This Memorial Day weekend has brought sunny hot days that end in evening thunderstorms. The flashes of lightning outside remind me to share the playlist of 16 videos from our April Lightning Round. The short clips are perfect for a tweet-out. Thanks to Chris Vandegrift for amazing video work!
Whether you’re brushing up an existing skill, learning a new one, or exploring what’s up and coming, Lynda.com is a good starting point and a useful tool for professional development. They offer hundreds of brief courses designed for all learning levels. Content is often presented in 3 to 5 minute segments. Playlists make it easy to manage and customize your experience, and learn at the pace and schedule best suited to your needs. Bookmarks allow easy reference to favorite course sections and the service adds new videos weekly.
The Good News: Through a new, expanded agreement with Lynda.com, Penn full-time and part-time faculty and staff can now view instructional videos on a wide range of software products, technologies, and business topics. The service is conveniently available 24/7, via your desktop computer or mobile device. Just go to http://lynda.upenn.eduand login with your PennKey and password.
The Bad News: As of June 1, 2016, Penn Libraries are no longer able to make Lynda.com licenses available to Penn Students because of a change in Lynda.com’s terms of service. We are very sorry to be discontinuing this popular service, and we apologize for the inconvenience.
If you are a student whose school/department does not pay for you to have access to Lynda, you can explore Lynda.com through a free 10-day trial or inexpensive personal membership options athttp://www.lynda.com
Michelle Bookyung Jo is a junior in the College of Arts and Sciences studying communication. In this post, she shares her experiences working at Weigle Information Commons as a Social Media Manager and discusses our strategies for actively engaging the Penn community.
I have always known that Weigle Information Commons has a lot going on, on top of the study booths and group study rooms students reserve throughout the semester. Working as a social media student worker at WIC for the past academic year, I not only learned more about what WIC is but also gained important hands-on experiences managing social media accounts to connect with WIC’s audience.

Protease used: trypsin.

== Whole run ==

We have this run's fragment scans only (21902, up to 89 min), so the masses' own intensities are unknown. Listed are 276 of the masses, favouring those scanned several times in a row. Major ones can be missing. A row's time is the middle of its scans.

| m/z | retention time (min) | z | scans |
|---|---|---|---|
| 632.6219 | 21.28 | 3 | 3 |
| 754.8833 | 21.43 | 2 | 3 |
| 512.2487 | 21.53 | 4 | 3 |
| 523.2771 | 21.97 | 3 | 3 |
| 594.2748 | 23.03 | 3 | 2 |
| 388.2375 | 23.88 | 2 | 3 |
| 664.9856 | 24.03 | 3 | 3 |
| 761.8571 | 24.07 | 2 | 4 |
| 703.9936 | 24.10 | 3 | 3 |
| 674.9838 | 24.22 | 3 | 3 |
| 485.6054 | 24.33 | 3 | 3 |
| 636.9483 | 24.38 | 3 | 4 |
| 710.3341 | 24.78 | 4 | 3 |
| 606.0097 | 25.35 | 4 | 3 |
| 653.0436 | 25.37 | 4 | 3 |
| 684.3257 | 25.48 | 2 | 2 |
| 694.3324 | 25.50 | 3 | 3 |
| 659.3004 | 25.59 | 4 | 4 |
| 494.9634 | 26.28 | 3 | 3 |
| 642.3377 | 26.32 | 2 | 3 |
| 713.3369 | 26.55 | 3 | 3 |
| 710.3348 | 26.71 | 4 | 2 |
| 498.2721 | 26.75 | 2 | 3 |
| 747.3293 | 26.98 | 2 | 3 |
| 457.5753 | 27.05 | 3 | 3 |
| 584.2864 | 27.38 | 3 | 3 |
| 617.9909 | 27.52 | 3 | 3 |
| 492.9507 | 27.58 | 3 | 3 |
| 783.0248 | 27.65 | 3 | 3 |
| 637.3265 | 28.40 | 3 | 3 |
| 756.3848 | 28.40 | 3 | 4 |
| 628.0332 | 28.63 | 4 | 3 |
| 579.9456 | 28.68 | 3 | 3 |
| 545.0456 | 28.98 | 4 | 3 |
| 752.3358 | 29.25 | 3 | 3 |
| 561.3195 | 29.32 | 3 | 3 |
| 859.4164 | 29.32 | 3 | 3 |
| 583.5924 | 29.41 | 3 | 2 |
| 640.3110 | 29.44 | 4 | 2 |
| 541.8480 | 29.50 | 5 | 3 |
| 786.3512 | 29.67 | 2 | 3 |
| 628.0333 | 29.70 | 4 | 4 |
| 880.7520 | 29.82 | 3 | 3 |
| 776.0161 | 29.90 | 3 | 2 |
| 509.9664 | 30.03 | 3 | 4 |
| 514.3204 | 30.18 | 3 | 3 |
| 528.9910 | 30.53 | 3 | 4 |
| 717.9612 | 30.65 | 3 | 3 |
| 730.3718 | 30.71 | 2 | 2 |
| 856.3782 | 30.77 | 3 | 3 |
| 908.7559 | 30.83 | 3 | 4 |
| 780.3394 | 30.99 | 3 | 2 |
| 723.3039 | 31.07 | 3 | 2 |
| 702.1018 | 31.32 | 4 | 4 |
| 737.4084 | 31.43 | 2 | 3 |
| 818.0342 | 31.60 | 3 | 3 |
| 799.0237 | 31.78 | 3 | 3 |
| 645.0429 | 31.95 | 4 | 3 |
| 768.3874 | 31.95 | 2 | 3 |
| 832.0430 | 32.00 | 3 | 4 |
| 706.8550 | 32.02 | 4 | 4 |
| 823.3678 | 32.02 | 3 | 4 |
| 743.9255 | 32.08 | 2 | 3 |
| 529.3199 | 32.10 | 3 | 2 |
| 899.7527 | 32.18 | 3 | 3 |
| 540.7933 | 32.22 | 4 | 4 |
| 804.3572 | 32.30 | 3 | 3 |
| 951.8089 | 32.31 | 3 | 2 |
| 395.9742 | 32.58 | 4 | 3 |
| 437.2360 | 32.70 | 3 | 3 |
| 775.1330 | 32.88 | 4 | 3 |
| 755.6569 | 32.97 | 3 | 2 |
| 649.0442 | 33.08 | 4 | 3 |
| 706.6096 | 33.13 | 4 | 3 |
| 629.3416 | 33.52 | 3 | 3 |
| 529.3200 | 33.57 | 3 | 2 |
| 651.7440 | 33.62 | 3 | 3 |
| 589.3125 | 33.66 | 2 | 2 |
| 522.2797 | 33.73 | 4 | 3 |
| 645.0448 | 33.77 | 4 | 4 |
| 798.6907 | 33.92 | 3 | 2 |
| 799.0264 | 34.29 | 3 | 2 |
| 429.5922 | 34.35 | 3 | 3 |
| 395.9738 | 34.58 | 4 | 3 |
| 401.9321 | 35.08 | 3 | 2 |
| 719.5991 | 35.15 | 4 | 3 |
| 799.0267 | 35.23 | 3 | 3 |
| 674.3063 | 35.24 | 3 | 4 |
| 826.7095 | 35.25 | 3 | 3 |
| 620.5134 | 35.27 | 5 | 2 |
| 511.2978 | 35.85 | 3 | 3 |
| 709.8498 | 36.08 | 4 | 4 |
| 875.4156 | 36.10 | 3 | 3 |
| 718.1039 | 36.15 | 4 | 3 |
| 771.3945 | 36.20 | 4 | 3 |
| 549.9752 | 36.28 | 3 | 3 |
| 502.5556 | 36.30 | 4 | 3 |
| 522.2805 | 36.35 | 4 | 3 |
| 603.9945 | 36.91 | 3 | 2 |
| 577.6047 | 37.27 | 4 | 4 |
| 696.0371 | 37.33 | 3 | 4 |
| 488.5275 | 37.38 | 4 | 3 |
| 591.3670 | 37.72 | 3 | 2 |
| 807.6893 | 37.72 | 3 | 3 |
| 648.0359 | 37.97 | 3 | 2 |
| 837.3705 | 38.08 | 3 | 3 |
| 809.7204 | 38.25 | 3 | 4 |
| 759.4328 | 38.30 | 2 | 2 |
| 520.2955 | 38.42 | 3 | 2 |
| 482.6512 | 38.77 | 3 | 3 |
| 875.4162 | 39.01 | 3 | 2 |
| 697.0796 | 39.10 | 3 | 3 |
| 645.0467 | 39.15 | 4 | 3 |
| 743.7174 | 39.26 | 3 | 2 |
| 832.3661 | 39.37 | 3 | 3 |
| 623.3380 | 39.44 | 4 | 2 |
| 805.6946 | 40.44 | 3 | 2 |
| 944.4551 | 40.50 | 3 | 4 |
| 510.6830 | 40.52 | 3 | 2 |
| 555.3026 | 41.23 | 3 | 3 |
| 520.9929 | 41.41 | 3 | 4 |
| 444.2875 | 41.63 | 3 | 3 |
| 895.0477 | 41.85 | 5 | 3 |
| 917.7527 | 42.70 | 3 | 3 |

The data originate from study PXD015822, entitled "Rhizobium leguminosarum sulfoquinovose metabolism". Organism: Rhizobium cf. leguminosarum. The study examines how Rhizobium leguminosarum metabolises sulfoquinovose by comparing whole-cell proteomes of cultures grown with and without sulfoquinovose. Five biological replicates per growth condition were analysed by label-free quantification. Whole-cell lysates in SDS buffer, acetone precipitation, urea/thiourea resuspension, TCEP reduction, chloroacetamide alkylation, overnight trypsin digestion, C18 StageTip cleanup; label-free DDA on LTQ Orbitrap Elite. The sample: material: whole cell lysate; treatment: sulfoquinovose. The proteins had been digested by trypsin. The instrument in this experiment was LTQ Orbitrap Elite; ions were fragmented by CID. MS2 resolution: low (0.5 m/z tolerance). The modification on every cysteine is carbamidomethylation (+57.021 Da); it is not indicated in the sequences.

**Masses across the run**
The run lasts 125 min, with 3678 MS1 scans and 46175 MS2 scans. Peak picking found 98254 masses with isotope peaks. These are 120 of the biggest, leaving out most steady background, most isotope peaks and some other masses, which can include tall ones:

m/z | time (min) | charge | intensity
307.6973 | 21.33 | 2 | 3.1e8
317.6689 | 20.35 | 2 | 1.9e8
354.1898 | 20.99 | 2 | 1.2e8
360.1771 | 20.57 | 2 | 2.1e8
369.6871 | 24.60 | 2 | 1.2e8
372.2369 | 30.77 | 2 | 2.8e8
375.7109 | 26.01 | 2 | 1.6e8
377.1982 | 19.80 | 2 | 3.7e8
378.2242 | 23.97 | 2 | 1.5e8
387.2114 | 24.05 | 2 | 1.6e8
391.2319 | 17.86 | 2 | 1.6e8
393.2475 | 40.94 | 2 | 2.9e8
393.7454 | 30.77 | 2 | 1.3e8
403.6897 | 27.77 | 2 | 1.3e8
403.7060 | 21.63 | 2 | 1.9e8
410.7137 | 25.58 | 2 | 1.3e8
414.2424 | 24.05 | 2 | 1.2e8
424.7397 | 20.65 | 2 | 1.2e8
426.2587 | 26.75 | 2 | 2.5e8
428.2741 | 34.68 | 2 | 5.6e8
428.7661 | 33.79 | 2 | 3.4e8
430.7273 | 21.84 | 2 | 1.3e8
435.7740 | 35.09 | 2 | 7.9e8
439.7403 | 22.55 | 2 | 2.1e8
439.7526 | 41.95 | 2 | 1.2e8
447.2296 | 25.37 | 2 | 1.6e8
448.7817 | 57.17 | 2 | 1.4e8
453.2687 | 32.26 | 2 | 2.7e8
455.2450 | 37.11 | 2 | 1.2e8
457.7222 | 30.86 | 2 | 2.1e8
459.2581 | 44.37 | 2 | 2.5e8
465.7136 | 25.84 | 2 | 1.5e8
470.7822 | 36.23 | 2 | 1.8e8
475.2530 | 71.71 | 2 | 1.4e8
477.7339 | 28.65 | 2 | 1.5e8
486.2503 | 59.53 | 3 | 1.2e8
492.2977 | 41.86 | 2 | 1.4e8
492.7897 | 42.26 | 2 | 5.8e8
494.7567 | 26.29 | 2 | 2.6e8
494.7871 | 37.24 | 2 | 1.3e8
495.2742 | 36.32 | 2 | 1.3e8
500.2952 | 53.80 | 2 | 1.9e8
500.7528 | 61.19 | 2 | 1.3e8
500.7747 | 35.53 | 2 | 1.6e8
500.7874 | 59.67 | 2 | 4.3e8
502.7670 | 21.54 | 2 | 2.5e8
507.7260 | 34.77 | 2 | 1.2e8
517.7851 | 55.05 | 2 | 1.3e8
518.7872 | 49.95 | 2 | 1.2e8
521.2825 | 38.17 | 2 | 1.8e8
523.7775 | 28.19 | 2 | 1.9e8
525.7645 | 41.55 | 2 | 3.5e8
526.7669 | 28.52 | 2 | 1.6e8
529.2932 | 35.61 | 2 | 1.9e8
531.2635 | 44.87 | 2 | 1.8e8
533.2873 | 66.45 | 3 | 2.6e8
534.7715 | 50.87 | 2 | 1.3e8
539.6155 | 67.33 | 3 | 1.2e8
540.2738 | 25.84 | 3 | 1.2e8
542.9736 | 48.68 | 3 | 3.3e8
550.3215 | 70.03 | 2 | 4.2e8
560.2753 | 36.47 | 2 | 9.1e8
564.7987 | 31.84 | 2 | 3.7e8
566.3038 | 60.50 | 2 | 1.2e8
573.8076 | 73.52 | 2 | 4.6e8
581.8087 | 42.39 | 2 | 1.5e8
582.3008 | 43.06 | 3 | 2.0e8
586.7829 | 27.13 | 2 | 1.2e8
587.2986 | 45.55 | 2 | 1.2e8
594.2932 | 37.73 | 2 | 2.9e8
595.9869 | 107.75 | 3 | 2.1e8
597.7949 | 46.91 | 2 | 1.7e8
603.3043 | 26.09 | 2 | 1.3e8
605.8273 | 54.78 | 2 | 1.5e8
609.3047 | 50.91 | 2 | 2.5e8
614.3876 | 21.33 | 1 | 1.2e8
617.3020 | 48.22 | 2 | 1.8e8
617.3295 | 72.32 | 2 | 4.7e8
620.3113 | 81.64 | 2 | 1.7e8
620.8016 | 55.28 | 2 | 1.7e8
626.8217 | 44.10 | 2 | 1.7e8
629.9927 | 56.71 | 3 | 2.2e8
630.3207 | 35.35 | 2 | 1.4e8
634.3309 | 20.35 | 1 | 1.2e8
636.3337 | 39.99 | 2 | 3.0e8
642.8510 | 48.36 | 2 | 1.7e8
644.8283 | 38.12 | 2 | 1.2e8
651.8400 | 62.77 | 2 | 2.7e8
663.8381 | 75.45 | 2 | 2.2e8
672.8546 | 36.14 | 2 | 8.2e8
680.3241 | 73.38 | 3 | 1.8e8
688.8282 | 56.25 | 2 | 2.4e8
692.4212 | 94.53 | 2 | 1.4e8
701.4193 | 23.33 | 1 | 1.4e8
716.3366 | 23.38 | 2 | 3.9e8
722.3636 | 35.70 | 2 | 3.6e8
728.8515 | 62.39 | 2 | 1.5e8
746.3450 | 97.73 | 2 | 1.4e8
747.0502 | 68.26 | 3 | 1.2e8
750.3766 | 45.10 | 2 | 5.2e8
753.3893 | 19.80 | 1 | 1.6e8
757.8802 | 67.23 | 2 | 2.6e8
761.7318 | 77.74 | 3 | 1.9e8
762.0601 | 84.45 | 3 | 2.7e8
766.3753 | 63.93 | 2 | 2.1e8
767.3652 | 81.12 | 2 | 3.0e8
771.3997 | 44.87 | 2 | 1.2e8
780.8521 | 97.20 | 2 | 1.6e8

A photo posted by Weigle Information Commons (@pennwic) on
WIC has various online channels through which it reaches the Penn community. It has its own Twitter and Instagram account and also contributes to the Penn Libraries social media channels: @upennlib on Twitter, Instagram, Facebook; pennlibraries on Youtube; and University of Pennsylvania Libraries on Flickr. Focusing on Twitter and Instagram, I got to see who WIC connects with and what WIC is for the Penn community.
My most basic job responsibility was scheduling tweets for WIC’s weekly workshops, but I explored more ways to leverage social media channels and use Twitter as a way to promote WIC as a resource for everyone. Some weeks I focused on updating the audience about various types of digital support WIC offers including digital device rentals. Some other weeks, I focused on major upcoming events in WIC such as the Engaging Students through Technology Symposium and Diversi-Tea sessions. More importantly, trying to see WIC’s social media presence from an undergraduate student’s perspective, I tried to make the social media channels as current as possible, posting pictures of workshops and any ongoing events at WIC.
The most challenging part of my job was to make sure that our content reaches not just Penn faculty but Penn students as well. We understand that following many subsidiary accounts within the University may not be as appealing as following the main “uofpenn” account, but I still wanted to make sure that there will be content for students should they find us interesting and look for more. Such an effort was mostly made on WIC’s Instagram account, and it has been a channel where I post more up-to-date content about WIC.
A photo posted by Weigle Information Commons (@pennwic) on
As an undergraduate student worker, I realized that there is a lot going on at WIC. I would like to invite fellow undergraduate students to know that any digital or technology-related support is available at WIC and encourage everyone to check our blog and social media channels from time to time.